[volt-nuts] Low-cost Josephson Junction Array

Attila Kinali attila at kinali.ch
Wed Oct 19 19:56:40 EDT 2016

On Wed, 19 Oct 2016 12:15:56 -0700
Ken Peek <ken.peek at diligentminds.com> wrote:

> Well, I already have a 3458A, a 34420A, a GPSDO (with 10Mhz output), and so
> all I need is something that produces a fixed 10V (and 1V would be OK too).
> I was thinking of something like the "Compact Josephson Junction Array"
> [CJJA] that is used for inter-comparisons, etc.  This unit has an SIS
> array, and is very "finicky" to get working-- so something based on a SINIS
> array (highly damped) or something similar that can be used without having
> a PhD...
> It is already understood that NIST has the best solution for this if you
> want the "Cadillac" version, (and have virtually unlimited funds)-- but I
> don't have unlimited funds, and I don't need a programmable output, and I
> don't need to generate AC waveform, and I don't need or want all of the
> complexity.  $400K is *WAY* out of my budget.  I was looking more for
> something on the surplus market-- or some "cast away" JJA that someone is
> getting ready to throw into the dumpster-- something that nobody wants
> anymore that I can get working on a _very_limited_ budget...  That's why I
> mentioned the CJJA, because that has the RF source and everything built-in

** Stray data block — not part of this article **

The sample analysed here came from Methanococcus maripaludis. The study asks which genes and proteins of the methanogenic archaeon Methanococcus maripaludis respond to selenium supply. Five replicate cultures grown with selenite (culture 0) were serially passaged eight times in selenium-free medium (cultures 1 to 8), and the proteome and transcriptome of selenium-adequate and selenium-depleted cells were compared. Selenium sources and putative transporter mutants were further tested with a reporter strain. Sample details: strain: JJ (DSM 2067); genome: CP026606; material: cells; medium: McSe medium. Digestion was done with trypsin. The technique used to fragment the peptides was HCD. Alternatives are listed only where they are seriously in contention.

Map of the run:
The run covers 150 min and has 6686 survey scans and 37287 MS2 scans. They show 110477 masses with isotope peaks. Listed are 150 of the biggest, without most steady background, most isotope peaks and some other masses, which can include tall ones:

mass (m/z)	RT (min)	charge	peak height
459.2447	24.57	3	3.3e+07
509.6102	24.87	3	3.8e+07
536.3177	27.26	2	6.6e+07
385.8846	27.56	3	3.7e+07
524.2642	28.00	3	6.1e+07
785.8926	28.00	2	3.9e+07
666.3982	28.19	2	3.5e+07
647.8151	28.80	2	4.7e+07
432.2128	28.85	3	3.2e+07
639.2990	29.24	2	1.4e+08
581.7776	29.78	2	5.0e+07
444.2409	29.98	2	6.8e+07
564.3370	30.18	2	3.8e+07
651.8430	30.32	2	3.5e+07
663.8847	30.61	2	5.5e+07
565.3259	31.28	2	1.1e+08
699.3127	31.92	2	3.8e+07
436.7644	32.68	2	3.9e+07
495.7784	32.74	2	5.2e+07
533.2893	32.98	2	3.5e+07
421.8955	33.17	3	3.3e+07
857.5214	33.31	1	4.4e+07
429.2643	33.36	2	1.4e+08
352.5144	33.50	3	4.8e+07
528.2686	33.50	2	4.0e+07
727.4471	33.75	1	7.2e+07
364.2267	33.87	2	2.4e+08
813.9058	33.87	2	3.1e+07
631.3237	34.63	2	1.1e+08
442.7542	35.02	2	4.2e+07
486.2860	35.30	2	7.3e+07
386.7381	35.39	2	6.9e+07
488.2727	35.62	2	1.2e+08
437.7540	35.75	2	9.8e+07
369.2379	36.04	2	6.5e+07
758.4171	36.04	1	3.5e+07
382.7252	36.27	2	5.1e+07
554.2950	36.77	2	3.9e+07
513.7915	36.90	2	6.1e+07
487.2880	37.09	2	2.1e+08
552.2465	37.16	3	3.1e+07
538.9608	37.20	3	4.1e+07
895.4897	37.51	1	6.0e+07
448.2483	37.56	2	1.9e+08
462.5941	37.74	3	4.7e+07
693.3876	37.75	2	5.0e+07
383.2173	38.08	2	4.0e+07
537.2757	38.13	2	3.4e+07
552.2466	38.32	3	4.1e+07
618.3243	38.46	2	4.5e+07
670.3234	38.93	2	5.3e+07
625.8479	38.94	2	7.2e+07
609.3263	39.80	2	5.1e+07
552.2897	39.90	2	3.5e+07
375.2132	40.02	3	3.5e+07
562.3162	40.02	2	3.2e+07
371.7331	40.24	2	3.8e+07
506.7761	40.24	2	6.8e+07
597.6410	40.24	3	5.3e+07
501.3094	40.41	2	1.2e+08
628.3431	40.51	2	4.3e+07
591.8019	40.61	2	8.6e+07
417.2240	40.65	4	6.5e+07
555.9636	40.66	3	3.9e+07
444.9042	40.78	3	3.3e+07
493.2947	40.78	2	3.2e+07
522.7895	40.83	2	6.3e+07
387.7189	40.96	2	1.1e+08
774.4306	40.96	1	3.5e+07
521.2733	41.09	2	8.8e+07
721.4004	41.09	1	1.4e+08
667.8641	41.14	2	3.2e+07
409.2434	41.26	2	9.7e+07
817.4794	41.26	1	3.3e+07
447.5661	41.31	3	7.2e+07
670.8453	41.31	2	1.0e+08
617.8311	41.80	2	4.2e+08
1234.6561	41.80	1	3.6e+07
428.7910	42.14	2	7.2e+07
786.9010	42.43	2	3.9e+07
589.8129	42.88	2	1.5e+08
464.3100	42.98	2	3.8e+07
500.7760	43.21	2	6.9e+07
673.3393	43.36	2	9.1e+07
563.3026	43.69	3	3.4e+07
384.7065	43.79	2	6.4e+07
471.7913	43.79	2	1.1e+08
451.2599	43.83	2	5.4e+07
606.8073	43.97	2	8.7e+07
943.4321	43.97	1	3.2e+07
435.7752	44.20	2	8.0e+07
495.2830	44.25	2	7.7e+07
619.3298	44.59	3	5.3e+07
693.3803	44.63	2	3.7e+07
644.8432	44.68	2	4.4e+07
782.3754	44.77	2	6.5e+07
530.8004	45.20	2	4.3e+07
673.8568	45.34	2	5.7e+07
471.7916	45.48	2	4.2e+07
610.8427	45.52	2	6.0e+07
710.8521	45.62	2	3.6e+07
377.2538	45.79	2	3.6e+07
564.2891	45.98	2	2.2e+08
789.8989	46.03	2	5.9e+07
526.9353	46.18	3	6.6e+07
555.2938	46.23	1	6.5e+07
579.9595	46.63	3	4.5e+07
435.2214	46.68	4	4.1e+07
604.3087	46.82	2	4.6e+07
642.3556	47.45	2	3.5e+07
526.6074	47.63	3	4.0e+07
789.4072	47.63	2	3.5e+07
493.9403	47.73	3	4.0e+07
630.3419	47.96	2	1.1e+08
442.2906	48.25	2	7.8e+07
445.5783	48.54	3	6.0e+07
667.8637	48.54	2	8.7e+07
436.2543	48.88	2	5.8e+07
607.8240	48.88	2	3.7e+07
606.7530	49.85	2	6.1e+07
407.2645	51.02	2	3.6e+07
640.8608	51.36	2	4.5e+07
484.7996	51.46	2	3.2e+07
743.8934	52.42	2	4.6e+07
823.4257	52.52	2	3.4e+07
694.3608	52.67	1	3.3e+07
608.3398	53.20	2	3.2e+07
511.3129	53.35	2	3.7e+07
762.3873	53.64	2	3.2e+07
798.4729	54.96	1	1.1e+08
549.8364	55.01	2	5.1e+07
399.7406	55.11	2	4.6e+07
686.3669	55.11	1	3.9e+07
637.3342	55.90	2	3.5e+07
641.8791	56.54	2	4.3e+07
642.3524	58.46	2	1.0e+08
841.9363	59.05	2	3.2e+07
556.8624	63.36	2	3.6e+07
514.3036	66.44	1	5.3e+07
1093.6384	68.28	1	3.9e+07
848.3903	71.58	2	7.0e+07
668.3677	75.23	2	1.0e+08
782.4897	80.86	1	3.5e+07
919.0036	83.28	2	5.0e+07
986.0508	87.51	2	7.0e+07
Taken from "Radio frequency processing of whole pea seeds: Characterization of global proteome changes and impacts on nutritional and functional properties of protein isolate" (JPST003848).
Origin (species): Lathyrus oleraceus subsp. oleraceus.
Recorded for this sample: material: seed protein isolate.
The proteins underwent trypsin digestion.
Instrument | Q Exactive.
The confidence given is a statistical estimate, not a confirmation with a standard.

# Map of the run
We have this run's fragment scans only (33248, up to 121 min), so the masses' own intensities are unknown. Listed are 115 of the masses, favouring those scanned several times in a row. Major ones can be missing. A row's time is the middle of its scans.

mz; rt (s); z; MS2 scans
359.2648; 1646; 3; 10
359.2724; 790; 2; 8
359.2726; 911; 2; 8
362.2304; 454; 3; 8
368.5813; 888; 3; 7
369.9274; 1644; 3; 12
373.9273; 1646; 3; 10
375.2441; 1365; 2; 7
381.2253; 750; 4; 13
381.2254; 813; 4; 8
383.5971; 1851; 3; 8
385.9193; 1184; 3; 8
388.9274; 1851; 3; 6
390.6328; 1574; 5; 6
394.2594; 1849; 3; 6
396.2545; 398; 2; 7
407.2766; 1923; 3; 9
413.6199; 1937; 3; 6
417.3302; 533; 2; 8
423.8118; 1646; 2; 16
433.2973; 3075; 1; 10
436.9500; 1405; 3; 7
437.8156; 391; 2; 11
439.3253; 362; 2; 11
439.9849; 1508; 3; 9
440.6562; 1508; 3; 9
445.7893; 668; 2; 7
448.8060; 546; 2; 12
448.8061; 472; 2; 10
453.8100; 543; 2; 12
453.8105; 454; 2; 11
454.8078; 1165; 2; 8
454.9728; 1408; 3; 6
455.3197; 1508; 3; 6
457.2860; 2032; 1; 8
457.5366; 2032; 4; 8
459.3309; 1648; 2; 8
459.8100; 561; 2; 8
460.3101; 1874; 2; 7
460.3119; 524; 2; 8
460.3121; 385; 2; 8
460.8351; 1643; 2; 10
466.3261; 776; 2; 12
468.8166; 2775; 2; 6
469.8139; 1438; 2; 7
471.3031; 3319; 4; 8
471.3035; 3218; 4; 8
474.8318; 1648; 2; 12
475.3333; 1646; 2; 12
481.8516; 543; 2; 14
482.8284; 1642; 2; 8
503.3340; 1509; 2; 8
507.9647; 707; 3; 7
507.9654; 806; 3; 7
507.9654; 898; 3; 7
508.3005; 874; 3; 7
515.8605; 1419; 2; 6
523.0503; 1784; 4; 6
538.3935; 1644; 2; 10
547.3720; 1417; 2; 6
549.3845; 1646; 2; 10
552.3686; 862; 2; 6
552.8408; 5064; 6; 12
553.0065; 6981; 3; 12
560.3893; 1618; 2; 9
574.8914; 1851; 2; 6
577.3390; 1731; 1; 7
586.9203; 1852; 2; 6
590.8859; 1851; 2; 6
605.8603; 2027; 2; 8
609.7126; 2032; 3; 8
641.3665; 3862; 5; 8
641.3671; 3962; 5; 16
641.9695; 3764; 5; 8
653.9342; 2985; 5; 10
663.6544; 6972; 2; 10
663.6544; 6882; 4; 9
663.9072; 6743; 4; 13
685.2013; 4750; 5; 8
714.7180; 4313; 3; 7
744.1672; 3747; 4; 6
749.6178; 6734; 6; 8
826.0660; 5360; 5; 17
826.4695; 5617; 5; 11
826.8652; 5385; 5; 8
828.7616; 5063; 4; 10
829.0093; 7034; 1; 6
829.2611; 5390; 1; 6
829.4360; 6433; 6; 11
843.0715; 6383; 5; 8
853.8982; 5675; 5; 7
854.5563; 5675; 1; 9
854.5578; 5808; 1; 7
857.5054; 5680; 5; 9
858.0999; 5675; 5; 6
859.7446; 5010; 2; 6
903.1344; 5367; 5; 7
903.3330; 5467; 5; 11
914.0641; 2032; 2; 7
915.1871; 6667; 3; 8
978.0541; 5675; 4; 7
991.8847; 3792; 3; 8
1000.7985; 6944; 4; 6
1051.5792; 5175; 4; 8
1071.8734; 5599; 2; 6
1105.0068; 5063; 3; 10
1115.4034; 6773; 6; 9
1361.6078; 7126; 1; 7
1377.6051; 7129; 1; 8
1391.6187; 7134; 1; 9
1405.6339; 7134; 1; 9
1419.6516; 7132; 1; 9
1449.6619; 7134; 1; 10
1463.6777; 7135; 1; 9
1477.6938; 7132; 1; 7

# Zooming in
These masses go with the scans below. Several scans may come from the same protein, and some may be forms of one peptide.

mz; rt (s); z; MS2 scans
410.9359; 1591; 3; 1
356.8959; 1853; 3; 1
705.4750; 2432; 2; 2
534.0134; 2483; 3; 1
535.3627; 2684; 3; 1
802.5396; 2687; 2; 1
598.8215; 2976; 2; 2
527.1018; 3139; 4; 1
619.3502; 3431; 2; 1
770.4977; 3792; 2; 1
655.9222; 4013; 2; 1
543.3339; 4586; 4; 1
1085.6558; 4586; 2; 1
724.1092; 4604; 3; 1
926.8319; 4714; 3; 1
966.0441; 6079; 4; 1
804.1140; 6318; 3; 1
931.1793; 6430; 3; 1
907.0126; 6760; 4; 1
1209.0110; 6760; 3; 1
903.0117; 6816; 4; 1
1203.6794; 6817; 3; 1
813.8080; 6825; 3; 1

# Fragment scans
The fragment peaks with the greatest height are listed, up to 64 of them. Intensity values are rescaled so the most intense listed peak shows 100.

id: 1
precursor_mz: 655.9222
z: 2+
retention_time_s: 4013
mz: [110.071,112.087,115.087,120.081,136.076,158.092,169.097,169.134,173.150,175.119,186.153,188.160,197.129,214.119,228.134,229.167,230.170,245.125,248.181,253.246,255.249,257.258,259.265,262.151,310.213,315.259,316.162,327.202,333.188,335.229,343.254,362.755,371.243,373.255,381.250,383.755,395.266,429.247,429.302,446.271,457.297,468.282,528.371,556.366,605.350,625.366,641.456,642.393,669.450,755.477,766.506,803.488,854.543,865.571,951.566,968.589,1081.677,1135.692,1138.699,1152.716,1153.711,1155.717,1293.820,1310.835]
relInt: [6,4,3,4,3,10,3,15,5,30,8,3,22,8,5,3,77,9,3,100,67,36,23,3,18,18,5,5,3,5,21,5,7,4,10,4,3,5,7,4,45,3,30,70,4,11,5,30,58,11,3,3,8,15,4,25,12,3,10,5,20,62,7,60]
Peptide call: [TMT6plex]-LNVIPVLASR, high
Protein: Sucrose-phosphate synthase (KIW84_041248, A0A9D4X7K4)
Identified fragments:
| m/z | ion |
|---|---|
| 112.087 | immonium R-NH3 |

> (well, except for the programmable current source, but I can build those
> all day long in my sleep).

Uhmm.. you are aware that any Josephson junction based system requires
cryogenic temperatures. Even the "high temperature" JJA still need liquid
helium, which is, as other have said, nothing that you can just buy.
Even the gear you need to keep liquid helium costs several 10k at least
on the surplus market... if you can get your hands on that stuff anyways
(that's lab equipment and lab equipment is usually used until it breaks
and cannot be repaired anymore). Even the microwave gear will cost
you at least a couple of thousand. If you want to get an idea how much
gear you need to run a JJA, have a look at page 30 of [1].

But don't worry, none of these systems need a PhD to use. Even though
the theory behind them is quite complicated and involves some heavy
math and physics, their use is pretty straight forward (at least for
a quantum physical system).

			Attila Kinali

[1] http://www.wmi.badw.de/teaching/Lecturenotes/AS/AS2013_Chapter6_Slides.pdf

Malek's Law:
        Any simple idea will be worded in the most complicated way.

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